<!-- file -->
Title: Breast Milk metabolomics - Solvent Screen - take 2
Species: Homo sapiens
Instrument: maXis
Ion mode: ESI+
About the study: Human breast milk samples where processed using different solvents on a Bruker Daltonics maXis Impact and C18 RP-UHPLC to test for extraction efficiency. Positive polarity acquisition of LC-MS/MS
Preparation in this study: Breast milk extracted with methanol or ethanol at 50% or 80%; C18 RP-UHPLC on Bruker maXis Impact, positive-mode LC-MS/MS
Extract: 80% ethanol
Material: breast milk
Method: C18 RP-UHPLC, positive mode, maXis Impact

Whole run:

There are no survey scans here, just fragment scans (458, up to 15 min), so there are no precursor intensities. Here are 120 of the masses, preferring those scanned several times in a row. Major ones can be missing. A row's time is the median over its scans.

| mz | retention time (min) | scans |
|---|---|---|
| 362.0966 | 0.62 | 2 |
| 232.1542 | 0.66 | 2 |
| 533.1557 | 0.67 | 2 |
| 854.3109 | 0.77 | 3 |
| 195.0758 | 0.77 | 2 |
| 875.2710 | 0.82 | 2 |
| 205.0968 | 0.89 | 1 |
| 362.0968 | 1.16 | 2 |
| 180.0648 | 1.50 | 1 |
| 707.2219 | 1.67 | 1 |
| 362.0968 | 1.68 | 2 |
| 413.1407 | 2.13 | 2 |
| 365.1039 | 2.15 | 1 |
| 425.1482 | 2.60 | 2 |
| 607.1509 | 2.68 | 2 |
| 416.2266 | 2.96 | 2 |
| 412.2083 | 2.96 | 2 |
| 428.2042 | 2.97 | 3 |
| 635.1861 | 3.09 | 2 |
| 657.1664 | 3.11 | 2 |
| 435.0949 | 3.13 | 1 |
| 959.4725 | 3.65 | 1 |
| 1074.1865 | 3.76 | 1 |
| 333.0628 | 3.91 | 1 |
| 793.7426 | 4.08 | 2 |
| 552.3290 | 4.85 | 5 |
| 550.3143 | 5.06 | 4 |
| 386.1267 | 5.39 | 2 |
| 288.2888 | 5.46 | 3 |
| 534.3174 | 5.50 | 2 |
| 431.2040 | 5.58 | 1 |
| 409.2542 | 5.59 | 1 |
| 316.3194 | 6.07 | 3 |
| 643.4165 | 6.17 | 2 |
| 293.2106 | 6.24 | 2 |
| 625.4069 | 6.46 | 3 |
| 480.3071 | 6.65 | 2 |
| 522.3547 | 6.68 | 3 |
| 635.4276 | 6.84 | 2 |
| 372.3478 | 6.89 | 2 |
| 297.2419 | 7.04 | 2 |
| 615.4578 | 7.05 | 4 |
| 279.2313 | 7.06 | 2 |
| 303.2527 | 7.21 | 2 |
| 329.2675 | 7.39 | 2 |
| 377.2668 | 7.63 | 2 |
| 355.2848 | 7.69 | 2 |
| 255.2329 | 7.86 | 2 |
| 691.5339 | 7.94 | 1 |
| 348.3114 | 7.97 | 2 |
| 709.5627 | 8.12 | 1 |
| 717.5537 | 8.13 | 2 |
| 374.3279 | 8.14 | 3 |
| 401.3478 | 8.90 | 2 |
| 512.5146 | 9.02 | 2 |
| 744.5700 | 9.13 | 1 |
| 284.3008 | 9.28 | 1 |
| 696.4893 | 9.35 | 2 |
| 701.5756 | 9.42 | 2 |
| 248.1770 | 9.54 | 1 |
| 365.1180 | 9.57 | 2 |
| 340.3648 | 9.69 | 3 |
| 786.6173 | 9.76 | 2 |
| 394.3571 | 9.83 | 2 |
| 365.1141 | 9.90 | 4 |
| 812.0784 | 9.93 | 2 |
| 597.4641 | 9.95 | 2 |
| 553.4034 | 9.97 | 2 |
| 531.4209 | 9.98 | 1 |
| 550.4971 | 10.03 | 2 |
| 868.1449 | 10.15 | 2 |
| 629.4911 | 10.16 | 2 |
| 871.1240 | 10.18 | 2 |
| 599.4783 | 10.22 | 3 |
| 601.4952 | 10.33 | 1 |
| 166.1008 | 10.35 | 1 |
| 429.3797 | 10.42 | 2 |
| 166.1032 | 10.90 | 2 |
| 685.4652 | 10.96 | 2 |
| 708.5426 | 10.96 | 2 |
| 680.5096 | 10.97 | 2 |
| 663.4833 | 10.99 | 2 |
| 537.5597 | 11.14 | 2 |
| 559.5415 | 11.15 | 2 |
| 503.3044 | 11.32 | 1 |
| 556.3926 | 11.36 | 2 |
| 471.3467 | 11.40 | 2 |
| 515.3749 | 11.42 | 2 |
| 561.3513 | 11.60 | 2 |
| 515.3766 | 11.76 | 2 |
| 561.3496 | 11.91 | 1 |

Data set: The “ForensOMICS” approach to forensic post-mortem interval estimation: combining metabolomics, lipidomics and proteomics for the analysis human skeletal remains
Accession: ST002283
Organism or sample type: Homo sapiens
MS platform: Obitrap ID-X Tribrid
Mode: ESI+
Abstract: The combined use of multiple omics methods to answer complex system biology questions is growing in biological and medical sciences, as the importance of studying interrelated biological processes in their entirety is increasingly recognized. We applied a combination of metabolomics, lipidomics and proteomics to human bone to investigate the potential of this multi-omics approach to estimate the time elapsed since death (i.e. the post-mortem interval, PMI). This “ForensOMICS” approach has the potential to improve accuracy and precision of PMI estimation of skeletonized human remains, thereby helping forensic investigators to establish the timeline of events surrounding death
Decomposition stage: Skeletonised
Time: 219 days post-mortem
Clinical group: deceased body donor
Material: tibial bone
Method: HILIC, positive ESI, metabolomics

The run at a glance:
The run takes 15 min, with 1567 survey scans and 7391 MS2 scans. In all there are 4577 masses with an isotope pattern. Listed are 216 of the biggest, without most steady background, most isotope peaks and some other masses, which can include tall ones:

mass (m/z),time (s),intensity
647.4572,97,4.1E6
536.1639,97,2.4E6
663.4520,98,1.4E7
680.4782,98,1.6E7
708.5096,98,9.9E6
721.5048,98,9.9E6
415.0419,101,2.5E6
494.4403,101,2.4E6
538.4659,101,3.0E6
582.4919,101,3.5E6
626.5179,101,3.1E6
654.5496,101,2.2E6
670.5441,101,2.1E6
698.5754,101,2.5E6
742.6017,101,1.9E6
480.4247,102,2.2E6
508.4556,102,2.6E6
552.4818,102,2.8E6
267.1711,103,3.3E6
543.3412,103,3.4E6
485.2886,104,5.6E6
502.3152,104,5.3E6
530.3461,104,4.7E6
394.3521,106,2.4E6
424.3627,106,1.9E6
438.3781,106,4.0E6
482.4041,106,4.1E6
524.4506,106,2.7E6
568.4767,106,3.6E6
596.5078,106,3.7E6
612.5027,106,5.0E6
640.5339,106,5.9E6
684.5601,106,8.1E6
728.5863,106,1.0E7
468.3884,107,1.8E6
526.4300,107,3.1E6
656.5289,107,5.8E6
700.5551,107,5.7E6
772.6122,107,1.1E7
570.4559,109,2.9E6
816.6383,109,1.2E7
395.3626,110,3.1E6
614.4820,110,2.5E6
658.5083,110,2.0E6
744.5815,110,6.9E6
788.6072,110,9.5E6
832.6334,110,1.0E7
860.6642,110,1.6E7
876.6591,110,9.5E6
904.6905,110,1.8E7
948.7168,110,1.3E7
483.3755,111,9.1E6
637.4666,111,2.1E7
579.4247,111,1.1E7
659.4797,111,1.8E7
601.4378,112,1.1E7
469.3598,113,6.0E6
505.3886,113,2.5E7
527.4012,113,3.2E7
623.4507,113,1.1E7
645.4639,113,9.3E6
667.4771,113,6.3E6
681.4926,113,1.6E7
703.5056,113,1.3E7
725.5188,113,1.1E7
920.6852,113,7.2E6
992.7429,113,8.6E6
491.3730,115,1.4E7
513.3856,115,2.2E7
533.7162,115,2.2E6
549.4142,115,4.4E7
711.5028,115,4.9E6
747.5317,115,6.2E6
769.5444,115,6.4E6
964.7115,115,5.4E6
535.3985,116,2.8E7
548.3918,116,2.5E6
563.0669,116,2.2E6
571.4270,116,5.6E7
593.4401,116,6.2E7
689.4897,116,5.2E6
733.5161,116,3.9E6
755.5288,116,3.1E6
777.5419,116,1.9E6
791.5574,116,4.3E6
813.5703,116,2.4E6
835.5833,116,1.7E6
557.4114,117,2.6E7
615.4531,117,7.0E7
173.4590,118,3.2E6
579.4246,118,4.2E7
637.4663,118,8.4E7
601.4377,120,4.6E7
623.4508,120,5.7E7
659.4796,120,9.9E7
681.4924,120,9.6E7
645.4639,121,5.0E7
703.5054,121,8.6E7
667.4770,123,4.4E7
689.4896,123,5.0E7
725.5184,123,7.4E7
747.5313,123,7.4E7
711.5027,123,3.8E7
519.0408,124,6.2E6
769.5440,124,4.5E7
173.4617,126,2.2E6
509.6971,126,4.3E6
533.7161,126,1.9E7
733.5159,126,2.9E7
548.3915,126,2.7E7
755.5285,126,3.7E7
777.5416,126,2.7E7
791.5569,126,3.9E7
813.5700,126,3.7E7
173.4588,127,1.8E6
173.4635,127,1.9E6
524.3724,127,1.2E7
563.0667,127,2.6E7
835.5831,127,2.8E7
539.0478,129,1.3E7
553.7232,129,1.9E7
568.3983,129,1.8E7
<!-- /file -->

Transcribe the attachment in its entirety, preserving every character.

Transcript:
Title: Breast Milk metabolomics - Solvent Screen - take 2
Species: Homo sapiens
Instrument: maXis
Ion mode: ESI+
About the study: Human breast milk samples where processed using different solvents on a Bruker Daltonics maXis Impact and C18 RP-UHPLC to test for extraction efficiency. Positive polarity acquisition of LC-MS/MS
Preparation in this study: Breast milk extracted with methanol or ethanol at 50% or 80%; C18 RP-UHPLC on Bruker maXis Impact, positive-mode LC-MS/MS
Extract: 80% ethanol
Material: breast milk
Method: C18 RP-UHPLC, positive mode, maXis Impact

Whole run:

There are no survey scans here, just fragment scans (458, up to 15 min), so there are no precursor intensities. Here are 120 of the masses, preferring those scanned several times in a row. Major ones can be missing. A row's time is the median over its scans.

| mz | retention time (min) | scans |
|---|---|---|
| 362.0966 | 0.62 | 2 |
| 232.1542 | 0.66 | 2 |
| 533.1557 | 0.67 | 2 |
| 854.3109 | 0.77 | 3 |
| 195.0758 | 0.77 | 2 |
| 875.2710 | 0.82 | 2 |
| 205.0968 | 0.89 | 1 |
| 362.0968 | 1.16 | 2 |
| 180.0648 | 1.50 | 1 |
| 707.2219 | 1.67 | 1 |
| 362.0968 | 1.68 | 2 |
| 413.1407 | 2.13 | 2 |
| 365.1039 | 2.15 | 1 |
| 425.1482 | 2.60 | 2 |
| 607.1509 | 2.68 | 2 |
| 416.2266 | 2.96 | 2 |
| 412.2083 | 2.96 | 2 |
| 428.2042 | 2.97 | 3 |
| 635.1861 | 3.09 | 2 |
| 657.1664 | 3.11 | 2 |
| 435.0949 | 3.13 | 1 |
| 959.4725 | 3.65 | 1 |
| 1074.1865 | 3.76 | 1 |
| 333.0628 | 3.91 | 1 |
| 793.7426 | 4.08 | 2 |
| 552.3290 | 4.85 | 5 |
| 550.3143 | 5.06 | 4 |
| 386.1267 | 5.39 | 2 |
| 288.2888 | 5.46 | 3 |
| 534.3174 | 5.50 | 2 |
| 431.2040 | 5.58 | 1 |
| 409.2542 | 5.59 | 1 |
| 316.3194 | 6.07 | 3 |
| 643.4165 | 6.17 | 2 |
| 293.2106 | 6.24 | 2 |
| 625.4069 | 6.46 | 3 |
| 480.3071 | 6.65 | 2 |
| 522.3547 | 6.68 | 3 |
| 635.4276 | 6.84 | 2 |
| 372.3478 | 6.89 | 2 |
| 297.2419 | 7.04 | 2 |
| 615.4578 | 7.05 | 4 |
| 279.2313 | 7.06 | 2 |
| 303.2527 | 7.21 | 2 |
| 329.2675 | 7.39 | 2 |
| 377.2668 | 7.63 | 2 |
| 355.2848 | 7.69 | 2 |
| 255.2329 | 7.86 | 2 |
| 691.5339 | 7.94 | 1 |
| 348.3114 | 7.97 | 2 |
| 709.5627 | 8.12 | 1 |
| 717.5537 | 8.13 | 2 |
| 374.3279 | 8.14 | 3 |
| 401.3478 | 8.90 | 2 |
| 512.5146 | 9.02 | 2 |
| 744.5700 | 9.13 | 1 |
| 284.3008 | 9.28 | 1 |
| 696.4893 | 9.35 | 2 |
| 701.5756 | 9.42 | 2 |
| 248.1770 | 9.54 | 1 |
| 365.1180 | 9.57 | 2 |
| 340.3648 | 9.69 | 3 |
| 786.6173 | 9.76 | 2 |
| 394.3571 | 9.83 | 2 |
| 365.1141 | 9.90 | 4 |
| 812.0784 | 9.93 | 2 |
| 597.4641 | 9.95 | 2 |
| 553.4034 | 9.97 | 2 |
| 531.4209 | 9.98 | 1 |
| 550.4971 | 10.03 | 2 |
| 868.1449 | 10.15 | 2 |
| 629.4911 | 10.16 | 2 |
| 871.1240 | 10.18 | 2 |
| 599.4783 | 10.22 | 3 |
| 601.4952 | 10.33 | 1 |
| 166.1008 | 10.35 | 1 |
| 429.3797 | 10.42 | 2 |
| 166.1032 | 10.90 | 2 |
| 685.4652 | 10.96 | 2 |
| 708.5426 | 10.96 | 2 |
| 680.5096 | 10.97 | 2 |
| 663.4833 | 10.99 | 2 |
| 537.5597 | 11.14 | 2 |
| 559.5415 | 11.15 | 2 |
| 503.3044 | 11.32 | 1 |
| 556.3926 | 11.36 | 2 |
| 471.3467 | 11.40 | 2 |
| 515.3749 | 11.42 | 2 |
| 561.3513 | 11.60 | 2 |
| 515.3766 | 11.76 | 2 |
| 561.3496 | 11.91 | 1 |

Data set: The “ForensOMICS” approach to forensic post-mortem interval estimation: combining metabolomics, lipidomics and proteomics for the analysis human skeletal remains
Accession: ST002283
Organism or sample type: Homo sapiens
MS platform: Obitrap ID-X Tribrid
Mode: ESI+
Abstract: The combined use of multiple omics methods to answer complex system biology questions is growing in biological and medical sciences, as the importance of studying interrelated biological processes in their entirety is increasingly recognized. We applied a combination of metabolomics, lipidomics and proteomics to human bone to investigate the potential of this multi-omics approach to estimate the time elapsed since death (i.e. the post-mortem interval, PMI). This “ForensOMICS” approach has the potential to improve accuracy and precision of PMI estimation of skeletonized human remains, thereby helping forensic investigators to establish the timeline of events surrounding death
Decomposition stage: Skeletonised
Time: 219 days post-mortem
Clinical group: deceased body donor
Material: tibial bone
Method: HILIC, positive ESI, metabolomics

The run at a glance:
The run takes 15 min, with 1567 survey scans and 7391 MS2 scans. In all there are 4577 masses with an isotope pattern. Listed are 216 of the biggest, without most steady background, most isotope peaks and some other masses, which can include tall ones:

mass (m/z),time (s),intensity
647.4572,97,4.1E6
536.1639,97,2.4E6
663.4520,98,1.4E7
680.4782,98,1.6E7
708.5096,98,9.9E6
721.5048,98,9.9E6
415.0419,101,2.5E6
494.4403,101,2.4E6
538.4659,101,3.0E6
582.4919,101,3.5E6
626.5179,101,3.1E6
654.5496,101,2.2E6
670.5441,101,2.1E6
698.5754,101,2.5E6
742.6017,101,1.9E6
480.4247,102,2.2E6
508.4556,102,2.6E6
552.4818,102,2.8E6
267.1711,103,3.3E6
543.3412,103,3.4E6
485.2886,104,5.6E6
502.3152,104,5.3E6
530.3461,104,4.7E6
394.3521,106,2.4E6
424.3627,106,1.9E6
438.3781,106,4.0E6
482.4041,106,4.1E6
524.4506,106,2.7E6
568.4767,106,3.6E6
596.5078,106,3.7E6
612.5027,106,5.0E6
640.5339,106,5.9E6
684.5601,106,8.1E6
728.5863,106,1.0E7
468.3884,107,1.8E6
526.4300,107,3.1E6
656.5289,107,5.8E6
700.5551,107,5.7E6
772.6122,107,1.1E7
570.4559,109,2.9E6
816.6383,109,1.2E7
395.3626,110,3.1E6
614.4820,110,2.5E6
658.5083,110,2.0E6
744.5815,110,6.9E6
788.6072,110,9.5E6
832.6334,110,1.0E7
860.6642,110,1.6E7
876.6591,110,9.5E6
904.6905,110,1.8E7
948.7168,110,1.3E7
483.3755,111,9.1E6
637.4666,111,2.1E7
579.4247,111,1.1E7
659.4797,111,1.8E7
601.4378,112,1.1E7
469.3598,113,6.0E6
505.3886,113,2.5E7
527.4012,113,3.2E7
623.4507,113,1.1E7
645.4639,113,9.3E6
667.4771,113,6.3E6
681.4926,113,1.6E7
703.5056,113,1.3E7
725.5188,113,1.1E7
920.6852,113,7.2E6
992.7429,113,8.6E6
491.3730,115,1.4E7
513.3856,115,2.2E7
533.7162,115,2.2E6
549.4142,115,4.4E7
711.5028,115,4.9E6
747.5317,115,6.2E6
769.5444,115,6.4E6
964.7115,115,5.4E6
535.3985,116,2.8E7
548.3918,116,2.5E6
563.0669,116,2.2E6
571.4270,116,5.6E7
593.4401,116,6.2E7
689.4897,116,5.2E6
733.5161,116,3.9E6
755.5288,116,3.1E6
777.5419,116,1.9E6
791.5574,116,4.3E6
813.5703,116,2.4E6
835.5833,116,1.7E6
557.4114,117,2.6E7
615.4531,117,7.0E7
173.4590,118,3.2E6
579.4246,118,4.2E7
637.4663,118,8.4E7
601.4377,120,4.6E7
623.4508,120,5.7E7
659.4796,120,9.9E7
681.4924,120,9.6E7
645.4639,121,5.0E7
703.5054,121,8.6E7
667.4770,123,4.4E7
689.4896,123,5.0E7
725.5184,123,7.4E7
747.5313,123,7.4E7
711.5027,123,3.8E7
519.0408,124,6.2E6
769.5440,124,4.5E7
173.4617,126,2.2E6
509.6971,126,4.3E6
533.7161,126,1.9E7
733.5159,126,2.9E7
548.3915,126,2.7E7
755.5285,126,3.7E7
777.5416,126,2.7E7
791.5569,126,3.9E7
813.5700,126,3.7E7
173.4588,127,1.8E6
173.4635,127,1.9E6
524.3724,127,1.2E7
563.0667,127,2.6E7
835.5831,127,2.8E7
539.0478,129,1.3E7
553.7232,129,1.9E7
568.3983,129,1.8E7